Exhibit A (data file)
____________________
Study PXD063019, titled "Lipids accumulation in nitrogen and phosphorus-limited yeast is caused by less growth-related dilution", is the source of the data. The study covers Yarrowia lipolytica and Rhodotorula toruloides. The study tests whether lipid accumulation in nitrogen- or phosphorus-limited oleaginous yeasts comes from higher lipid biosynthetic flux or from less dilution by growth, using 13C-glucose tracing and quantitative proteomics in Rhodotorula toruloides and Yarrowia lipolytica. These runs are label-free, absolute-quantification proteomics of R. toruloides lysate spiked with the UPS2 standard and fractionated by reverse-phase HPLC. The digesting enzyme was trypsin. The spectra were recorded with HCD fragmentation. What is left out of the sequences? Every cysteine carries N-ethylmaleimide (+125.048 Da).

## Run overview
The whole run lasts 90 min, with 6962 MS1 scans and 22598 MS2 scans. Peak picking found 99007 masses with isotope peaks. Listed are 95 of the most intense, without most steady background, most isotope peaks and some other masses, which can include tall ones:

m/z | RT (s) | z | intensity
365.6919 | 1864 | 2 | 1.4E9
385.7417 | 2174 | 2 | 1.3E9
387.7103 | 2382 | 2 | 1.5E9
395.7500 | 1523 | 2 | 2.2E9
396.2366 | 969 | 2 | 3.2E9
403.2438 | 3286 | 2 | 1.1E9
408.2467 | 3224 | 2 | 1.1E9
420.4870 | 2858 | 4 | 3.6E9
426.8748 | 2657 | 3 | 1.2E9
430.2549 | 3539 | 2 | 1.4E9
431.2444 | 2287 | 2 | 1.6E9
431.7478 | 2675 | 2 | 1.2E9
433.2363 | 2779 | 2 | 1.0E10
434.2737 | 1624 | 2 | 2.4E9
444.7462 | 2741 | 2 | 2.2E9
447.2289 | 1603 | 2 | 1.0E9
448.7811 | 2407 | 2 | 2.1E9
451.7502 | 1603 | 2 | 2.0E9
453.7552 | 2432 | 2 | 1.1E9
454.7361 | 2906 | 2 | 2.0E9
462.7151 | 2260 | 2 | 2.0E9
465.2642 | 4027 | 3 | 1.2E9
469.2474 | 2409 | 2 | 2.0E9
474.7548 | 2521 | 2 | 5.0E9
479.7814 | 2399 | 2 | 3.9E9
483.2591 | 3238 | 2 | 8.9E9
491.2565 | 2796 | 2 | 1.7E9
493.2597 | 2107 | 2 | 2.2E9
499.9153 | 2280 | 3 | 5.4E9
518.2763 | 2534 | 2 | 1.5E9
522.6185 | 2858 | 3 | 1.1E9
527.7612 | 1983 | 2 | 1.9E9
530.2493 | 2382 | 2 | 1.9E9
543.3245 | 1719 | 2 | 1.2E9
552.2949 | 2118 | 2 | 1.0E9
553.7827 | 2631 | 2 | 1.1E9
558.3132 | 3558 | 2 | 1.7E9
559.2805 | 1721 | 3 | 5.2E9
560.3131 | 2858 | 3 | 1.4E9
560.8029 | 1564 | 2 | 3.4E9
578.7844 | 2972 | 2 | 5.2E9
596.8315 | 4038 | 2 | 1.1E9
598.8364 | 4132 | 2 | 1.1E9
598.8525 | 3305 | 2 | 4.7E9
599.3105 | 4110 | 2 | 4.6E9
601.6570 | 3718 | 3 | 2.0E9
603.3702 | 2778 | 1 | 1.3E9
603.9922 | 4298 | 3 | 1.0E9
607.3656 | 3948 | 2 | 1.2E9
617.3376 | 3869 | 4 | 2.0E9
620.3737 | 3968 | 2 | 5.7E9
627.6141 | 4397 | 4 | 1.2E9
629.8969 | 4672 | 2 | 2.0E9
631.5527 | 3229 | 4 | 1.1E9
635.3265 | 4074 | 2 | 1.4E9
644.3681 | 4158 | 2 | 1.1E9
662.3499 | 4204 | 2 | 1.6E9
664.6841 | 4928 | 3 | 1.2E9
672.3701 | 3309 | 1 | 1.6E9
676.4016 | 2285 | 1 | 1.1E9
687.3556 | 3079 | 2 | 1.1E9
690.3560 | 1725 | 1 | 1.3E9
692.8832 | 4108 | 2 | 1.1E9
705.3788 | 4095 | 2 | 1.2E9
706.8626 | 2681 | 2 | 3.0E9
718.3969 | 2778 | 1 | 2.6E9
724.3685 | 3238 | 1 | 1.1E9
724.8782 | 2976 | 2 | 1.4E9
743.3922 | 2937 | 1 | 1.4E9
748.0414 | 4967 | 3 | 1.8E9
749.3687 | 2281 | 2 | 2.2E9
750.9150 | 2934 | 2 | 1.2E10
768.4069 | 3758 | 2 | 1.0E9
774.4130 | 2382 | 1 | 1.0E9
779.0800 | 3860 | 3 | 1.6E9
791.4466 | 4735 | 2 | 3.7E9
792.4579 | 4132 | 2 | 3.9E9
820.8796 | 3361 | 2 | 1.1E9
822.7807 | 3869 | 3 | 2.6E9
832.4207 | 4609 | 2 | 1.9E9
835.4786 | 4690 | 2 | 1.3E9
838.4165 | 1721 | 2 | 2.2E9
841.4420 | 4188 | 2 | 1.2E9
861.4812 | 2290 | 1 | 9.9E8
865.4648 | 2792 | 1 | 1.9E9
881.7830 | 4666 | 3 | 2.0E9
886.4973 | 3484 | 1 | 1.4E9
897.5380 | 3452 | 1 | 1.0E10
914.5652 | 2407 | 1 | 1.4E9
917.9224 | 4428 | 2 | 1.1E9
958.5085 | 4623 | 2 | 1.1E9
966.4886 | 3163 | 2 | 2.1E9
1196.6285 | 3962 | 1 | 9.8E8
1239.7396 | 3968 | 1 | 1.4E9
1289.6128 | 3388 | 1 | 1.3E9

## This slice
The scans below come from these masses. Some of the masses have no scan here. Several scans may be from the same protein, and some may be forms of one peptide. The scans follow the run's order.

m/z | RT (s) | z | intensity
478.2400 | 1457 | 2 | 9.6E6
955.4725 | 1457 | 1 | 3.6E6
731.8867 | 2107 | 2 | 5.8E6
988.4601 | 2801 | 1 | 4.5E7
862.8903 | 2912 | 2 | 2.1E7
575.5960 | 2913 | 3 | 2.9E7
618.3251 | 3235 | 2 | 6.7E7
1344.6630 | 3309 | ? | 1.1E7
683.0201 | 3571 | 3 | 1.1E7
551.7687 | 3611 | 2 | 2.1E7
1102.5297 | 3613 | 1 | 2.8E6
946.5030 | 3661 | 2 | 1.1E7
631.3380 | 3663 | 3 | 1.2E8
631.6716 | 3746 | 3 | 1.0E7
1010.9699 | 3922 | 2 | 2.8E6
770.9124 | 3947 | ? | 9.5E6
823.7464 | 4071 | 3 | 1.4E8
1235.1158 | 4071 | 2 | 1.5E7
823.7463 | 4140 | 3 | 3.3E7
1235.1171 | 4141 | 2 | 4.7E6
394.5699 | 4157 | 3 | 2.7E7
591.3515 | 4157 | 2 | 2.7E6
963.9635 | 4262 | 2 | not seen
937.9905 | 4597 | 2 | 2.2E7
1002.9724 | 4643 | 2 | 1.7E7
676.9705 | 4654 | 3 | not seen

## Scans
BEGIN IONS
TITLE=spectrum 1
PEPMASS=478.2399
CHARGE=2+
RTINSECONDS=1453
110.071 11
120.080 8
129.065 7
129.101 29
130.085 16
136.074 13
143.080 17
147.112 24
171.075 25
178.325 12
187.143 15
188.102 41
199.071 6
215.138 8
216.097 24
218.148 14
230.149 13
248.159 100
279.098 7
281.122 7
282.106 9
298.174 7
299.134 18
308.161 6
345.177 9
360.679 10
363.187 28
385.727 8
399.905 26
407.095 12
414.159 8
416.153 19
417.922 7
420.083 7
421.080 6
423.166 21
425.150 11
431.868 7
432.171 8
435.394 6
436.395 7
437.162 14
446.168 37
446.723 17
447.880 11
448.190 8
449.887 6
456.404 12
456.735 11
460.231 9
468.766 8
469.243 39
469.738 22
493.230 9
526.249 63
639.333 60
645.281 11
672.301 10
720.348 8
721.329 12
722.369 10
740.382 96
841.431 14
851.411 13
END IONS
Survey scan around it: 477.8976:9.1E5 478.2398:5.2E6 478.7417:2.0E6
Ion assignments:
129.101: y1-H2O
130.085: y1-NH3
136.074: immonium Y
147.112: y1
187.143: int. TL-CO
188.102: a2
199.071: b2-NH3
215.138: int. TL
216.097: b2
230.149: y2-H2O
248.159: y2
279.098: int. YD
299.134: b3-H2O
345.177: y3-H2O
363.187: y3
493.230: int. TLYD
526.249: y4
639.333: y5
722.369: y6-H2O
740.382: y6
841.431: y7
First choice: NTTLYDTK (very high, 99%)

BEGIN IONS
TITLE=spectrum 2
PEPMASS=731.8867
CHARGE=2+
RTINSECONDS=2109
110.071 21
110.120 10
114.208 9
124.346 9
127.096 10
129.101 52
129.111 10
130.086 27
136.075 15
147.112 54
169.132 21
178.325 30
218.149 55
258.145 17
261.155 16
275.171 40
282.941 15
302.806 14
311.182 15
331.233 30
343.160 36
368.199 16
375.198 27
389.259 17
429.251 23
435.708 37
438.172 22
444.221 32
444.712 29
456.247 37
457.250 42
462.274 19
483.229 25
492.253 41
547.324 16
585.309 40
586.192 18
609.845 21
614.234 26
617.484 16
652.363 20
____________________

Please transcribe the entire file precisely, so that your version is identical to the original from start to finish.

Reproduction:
Study PXD063019, titled "Lipids accumulation in nitrogen and phosphorus-limited yeast is caused by less growth-related dilution", is the source of the data. The study covers Yarrowia lipolytica and Rhodotorula toruloides. The study tests whether lipid accumulation in nitrogen- or phosphorus-limited oleaginous yeasts comes from higher lipid biosynthetic flux or from less dilution by growth, using 13C-glucose tracing and quantitative proteomics in Rhodotorula toruloides and Yarrowia lipolytica. These runs are label-free, absolute-quantification proteomics of R. toruloides lysate spiked with the UPS2 standard and fractionated by reverse-phase HPLC. The digesting enzyme was trypsin. The spectra were recorded with HCD fragmentation. What is left out of the sequences? Every cysteine carries N-ethylmaleimide (+125.048 Da).

## Run overview
The whole run lasts 90 min, with 6962 MS1 scans and 22598 MS2 scans. Peak picking found 99007 masses with isotope peaks. Listed are 95 of the most intense, without most steady background, most isotope peaks and some other masses, which can include tall ones:

m/z | RT (s) | z | intensity
365.6919 | 1864 | 2 | 1.4E9
385.7417 | 2174 | 2 | 1.3E9
387.7103 | 2382 | 2 | 1.5E9
395.7500 | 1523 | 2 | 2.2E9
396.2366 | 969 | 2 | 3.2E9
403.2438 | 3286 | 2 | 1.1E9
408.2467 | 3224 | 2 | 1.1E9
420.4870 | 2858 | 4 | 3.6E9
426.8748 | 2657 | 3 | 1.2E9
430.2549 | 3539 | 2 | 1.4E9
431.2444 | 2287 | 2 | 1.6E9
431.7478 | 2675 | 2 | 1.2E9
433.2363 | 2779 | 2 | 1.0E10
434.2737 | 1624 | 2 | 2.4E9
444.7462 | 2741 | 2 | 2.2E9
447.2289 | 1603 | 2 | 1.0E9
448.7811 | 2407 | 2 | 2.1E9
451.7502 | 1603 | 2 | 2.0E9
453.7552 | 2432 | 2 | 1.1E9
454.7361 | 2906 | 2 | 2.0E9
462.7151 | 2260 | 2 | 2.0E9
465.2642 | 4027 | 3 | 1.2E9
469.2474 | 2409 | 2 | 2.0E9
474.7548 | 2521 | 2 | 5.0E9
479.7814 | 2399 | 2 | 3.9E9
483.2591 | 3238 | 2 | 8.9E9
491.2565 | 2796 | 2 | 1.7E9
493.2597 | 2107 | 2 | 2.2E9
499.9153 | 2280 | 3 | 5.4E9
518.2763 | 2534 | 2 | 1.5E9
522.6185 | 2858 | 3 | 1.1E9
527.7612 | 1983 | 2 | 1.9E9
530.2493 | 2382 | 2 | 1.9E9
543.3245 | 1719 | 2 | 1.2E9
552.2949 | 2118 | 2 | 1.0E9
553.7827 | 2631 | 2 | 1.1E9
558.3132 | 3558 | 2 | 1.7E9
559.2805 | 1721 | 3 | 5.2E9
560.3131 | 2858 | 3 | 1.4E9
560.8029 | 1564 | 2 | 3.4E9
578.7844 | 2972 | 2 | 5.2E9
596.8315 | 4038 | 2 | 1.1E9
598.8364 | 4132 | 2 | 1.1E9
598.8525 | 3305 | 2 | 4.7E9
599.3105 | 4110 | 2 | 4.6E9
601.6570 | 3718 | 3 | 2.0E9
603.3702 | 2778 | 1 | 1.3E9
603.9922 | 4298 | 3 | 1.0E9
607.3656 | 3948 | 2 | 1.2E9
617.3376 | 3869 | 4 | 2.0E9
620.3737 | 3968 | 2 | 5.7E9
627.6141 | 4397 | 4 | 1.2E9
629.8969 | 4672 | 2 | 2.0E9
631.5527 | 3229 | 4 | 1.1E9
635.3265 | 4074 | 2 | 1.4E9
644.3681 | 4158 | 2 | 1.1E9
662.3499 | 4204 | 2 | 1.6E9
664.6841 | 4928 | 3 | 1.2E9
672.3701 | 3309 | 1 | 1.6E9
676.4016 | 2285 | 1 | 1.1E9
687.3556 | 3079 | 2 | 1.1E9
690.3560 | 1725 | 1 | 1.3E9
692.8832 | 4108 | 2 | 1.1E9
705.3788 | 4095 | 2 | 1.2E9
706.8626 | 2681 | 2 | 3.0E9
718.3969 | 2778 | 1 | 2.6E9
724.3685 | 3238 | 1 | 1.1E9
724.8782 | 2976 | 2 | 1.4E9
743.3922 | 2937 | 1 | 1.4E9
748.0414 | 4967 | 3 | 1.8E9
749.3687 | 2281 | 2 | 2.2E9
750.9150 | 2934 | 2 | 1.2E10
768.4069 | 3758 | 2 | 1.0E9
774.4130 | 2382 | 1 | 1.0E9
779.0800 | 3860 | 3 | 1.6E9
791.4466 | 4735 | 2 | 3.7E9
792.4579 | 4132 | 2 | 3.9E9
820.8796 | 3361 | 2 | 1.1E9
822.7807 | 3869 | 3 | 2.6E9
832.4207 | 4609 | 2 | 1.9E9
835.4786 | 4690 | 2 | 1.3E9
838.4165 | 1721 | 2 | 2.2E9
841.4420 | 4188 | 2 | 1.2E9
861.4812 | 2290 | 1 | 9.9E8
865.4648 | 2792 | 1 | 1.9E9
881.7830 | 4666 | 3 | 2.0E9
886.4973 | 3484 | 1 | 1.4E9
897.5380 | 3452 | 1 | 1.0E10
914.5652 | 2407 | 1 | 1.4E9
917.9224 | 4428 | 2 | 1.1E9
958.5085 | 4623 | 2 | 1.1E9
966.4886 | 3163 | 2 | 2.1E9
1196.6285 | 3962 | 1 | 9.8E8
1239.7396 | 3968 | 1 | 1.4E9
1289.6128 | 3388 | 1 | 1.3E9

## This slice
The scans below come from these masses. Some of the masses have no scan here. Several scans may be from the same protein, and some may be forms of one peptide. The scans follow the run's order.

m/z | RT (s) | z | intensity
478.2400 | 1457 | 2 | 9.6E6
955.4725 | 1457 | 1 | 3.6E6
731.8867 | 2107 | 2 | 5.8E6
988.4601 | 2801 | 1 | 4.5E7
862.8903 | 2912 | 2 | 2.1E7
575.5960 | 2913 | 3 | 2.9E7
618.3251 | 3235 | 2 | 6.7E7
1344.6630 | 3309 | ? | 1.1E7
683.0201 | 3571 | 3 | 1.1E7
551.7687 | 3611 | 2 | 2.1E7
1102.5297 | 3613 | 1 | 2.8E6
946.5030 | 3661 | 2 | 1.1E7
631.3380 | 3663 | 3 | 1.2E8
631.6716 | 3746 | 3 | 1.0E7
1010.9699 | 3922 | 2 | 2.8E6
770.9124 | 3947 | ? | 9.5E6
823.7464 | 4071 | 3 | 1.4E8
1235.1158 | 4071 | 2 | 1.5E7
823.7463 | 4140 | 3 | 3.3E7
1235.1171 | 4141 | 2 | 4.7E6
394.5699 | 4157 | 3 | 2.7E7
591.3515 | 4157 | 2 | 2.7E6
963.9635 | 4262 | 2 | not seen
937.9905 | 4597 | 2 | 2.2E7
1002.9724 | 4643 | 2 | 1.7E7
676.9705 | 4654 | 3 | not seen

## Scans
BEGIN IONS
TITLE=spectrum 1
PEPMASS=478.2399
CHARGE=2+
RTINSECONDS=1453
110.071 11
120.080 8
129.065 7
129.101 29
130.085 16
136.074 13
143.080 17
147.112 24
171.075 25
178.325 12
187.143 15
188.102 41
199.071 6
215.138 8
216.097 24
218.148 14
230.149 13
248.159 100
279.098 7
281.122 7
282.106 9
298.174 7
299.134 18
308.161 6
345.177 9
360.679 10
363.187 28
385.727 8
399.905 26
407.095 12
414.159 8
416.153 19
417.922 7
420.083 7
421.080 6
423.166 21
425.150 11
431.868 7
432.171 8
435.394 6
436.395 7
437.162 14
446.168 37
446.723 17
447.880 11
448.190 8
449.887 6
456.404 12
456.735 11
460.231 9
468.766 8
469.243 39
469.738 22
493.230 9
526.249 63
639.333 60
645.281 11
672.301 10
720.348 8
721.329 12
722.369 10
740.382 96
841.431 14
851.411 13
END IONS
Survey scan around it: 477.8976:9.1E5 478.2398:5.2E6 478.7417:2.0E6
Ion assignments:
129.101: y1-H2O
130.085: y1-NH3
136.074: immonium Y
147.112: y1
187.143: int. TL-CO
188.102: a2
199.071: b2-NH3
215.138: int. TL
216.097: b2
230.149: y2-H2O
248.159: y2
279.098: int. YD
299.134: b3-H2O
345.177: y3-H2O
363.187: y3
493.230: int. TLYD
526.249: y4
639.333: y5
722.369: y6-H2O
740.382: y6
841.431: y7
First choice: NTTLYDTK (very high, 99%)

BEGIN IONS
TITLE=spectrum 2
PEPMASS=731.8867
CHARGE=2+
RTINSECONDS=2109
110.071 21
110.120 10
114.208 9
124.346 9
127.096 10
129.101 52
129.111 10
130.086 27
136.075 15
147.112 54
169.132 21
178.325 30
218.149 55
258.145 17
261.155 16
275.171 40
282.941 15
302.806 14
311.182 15
331.233 30
343.160 36
368.199 16
375.198 27
389.259 17
429.251 23
435.708 37
438.172 22
444.221 32
444.712 29
456.247 37
457.250 42
462.274 19
483.229 25
492.253 41
547.324 16
585.309 40
586.192 18
609.845 21
614.234 26
617.484 16
652.363 20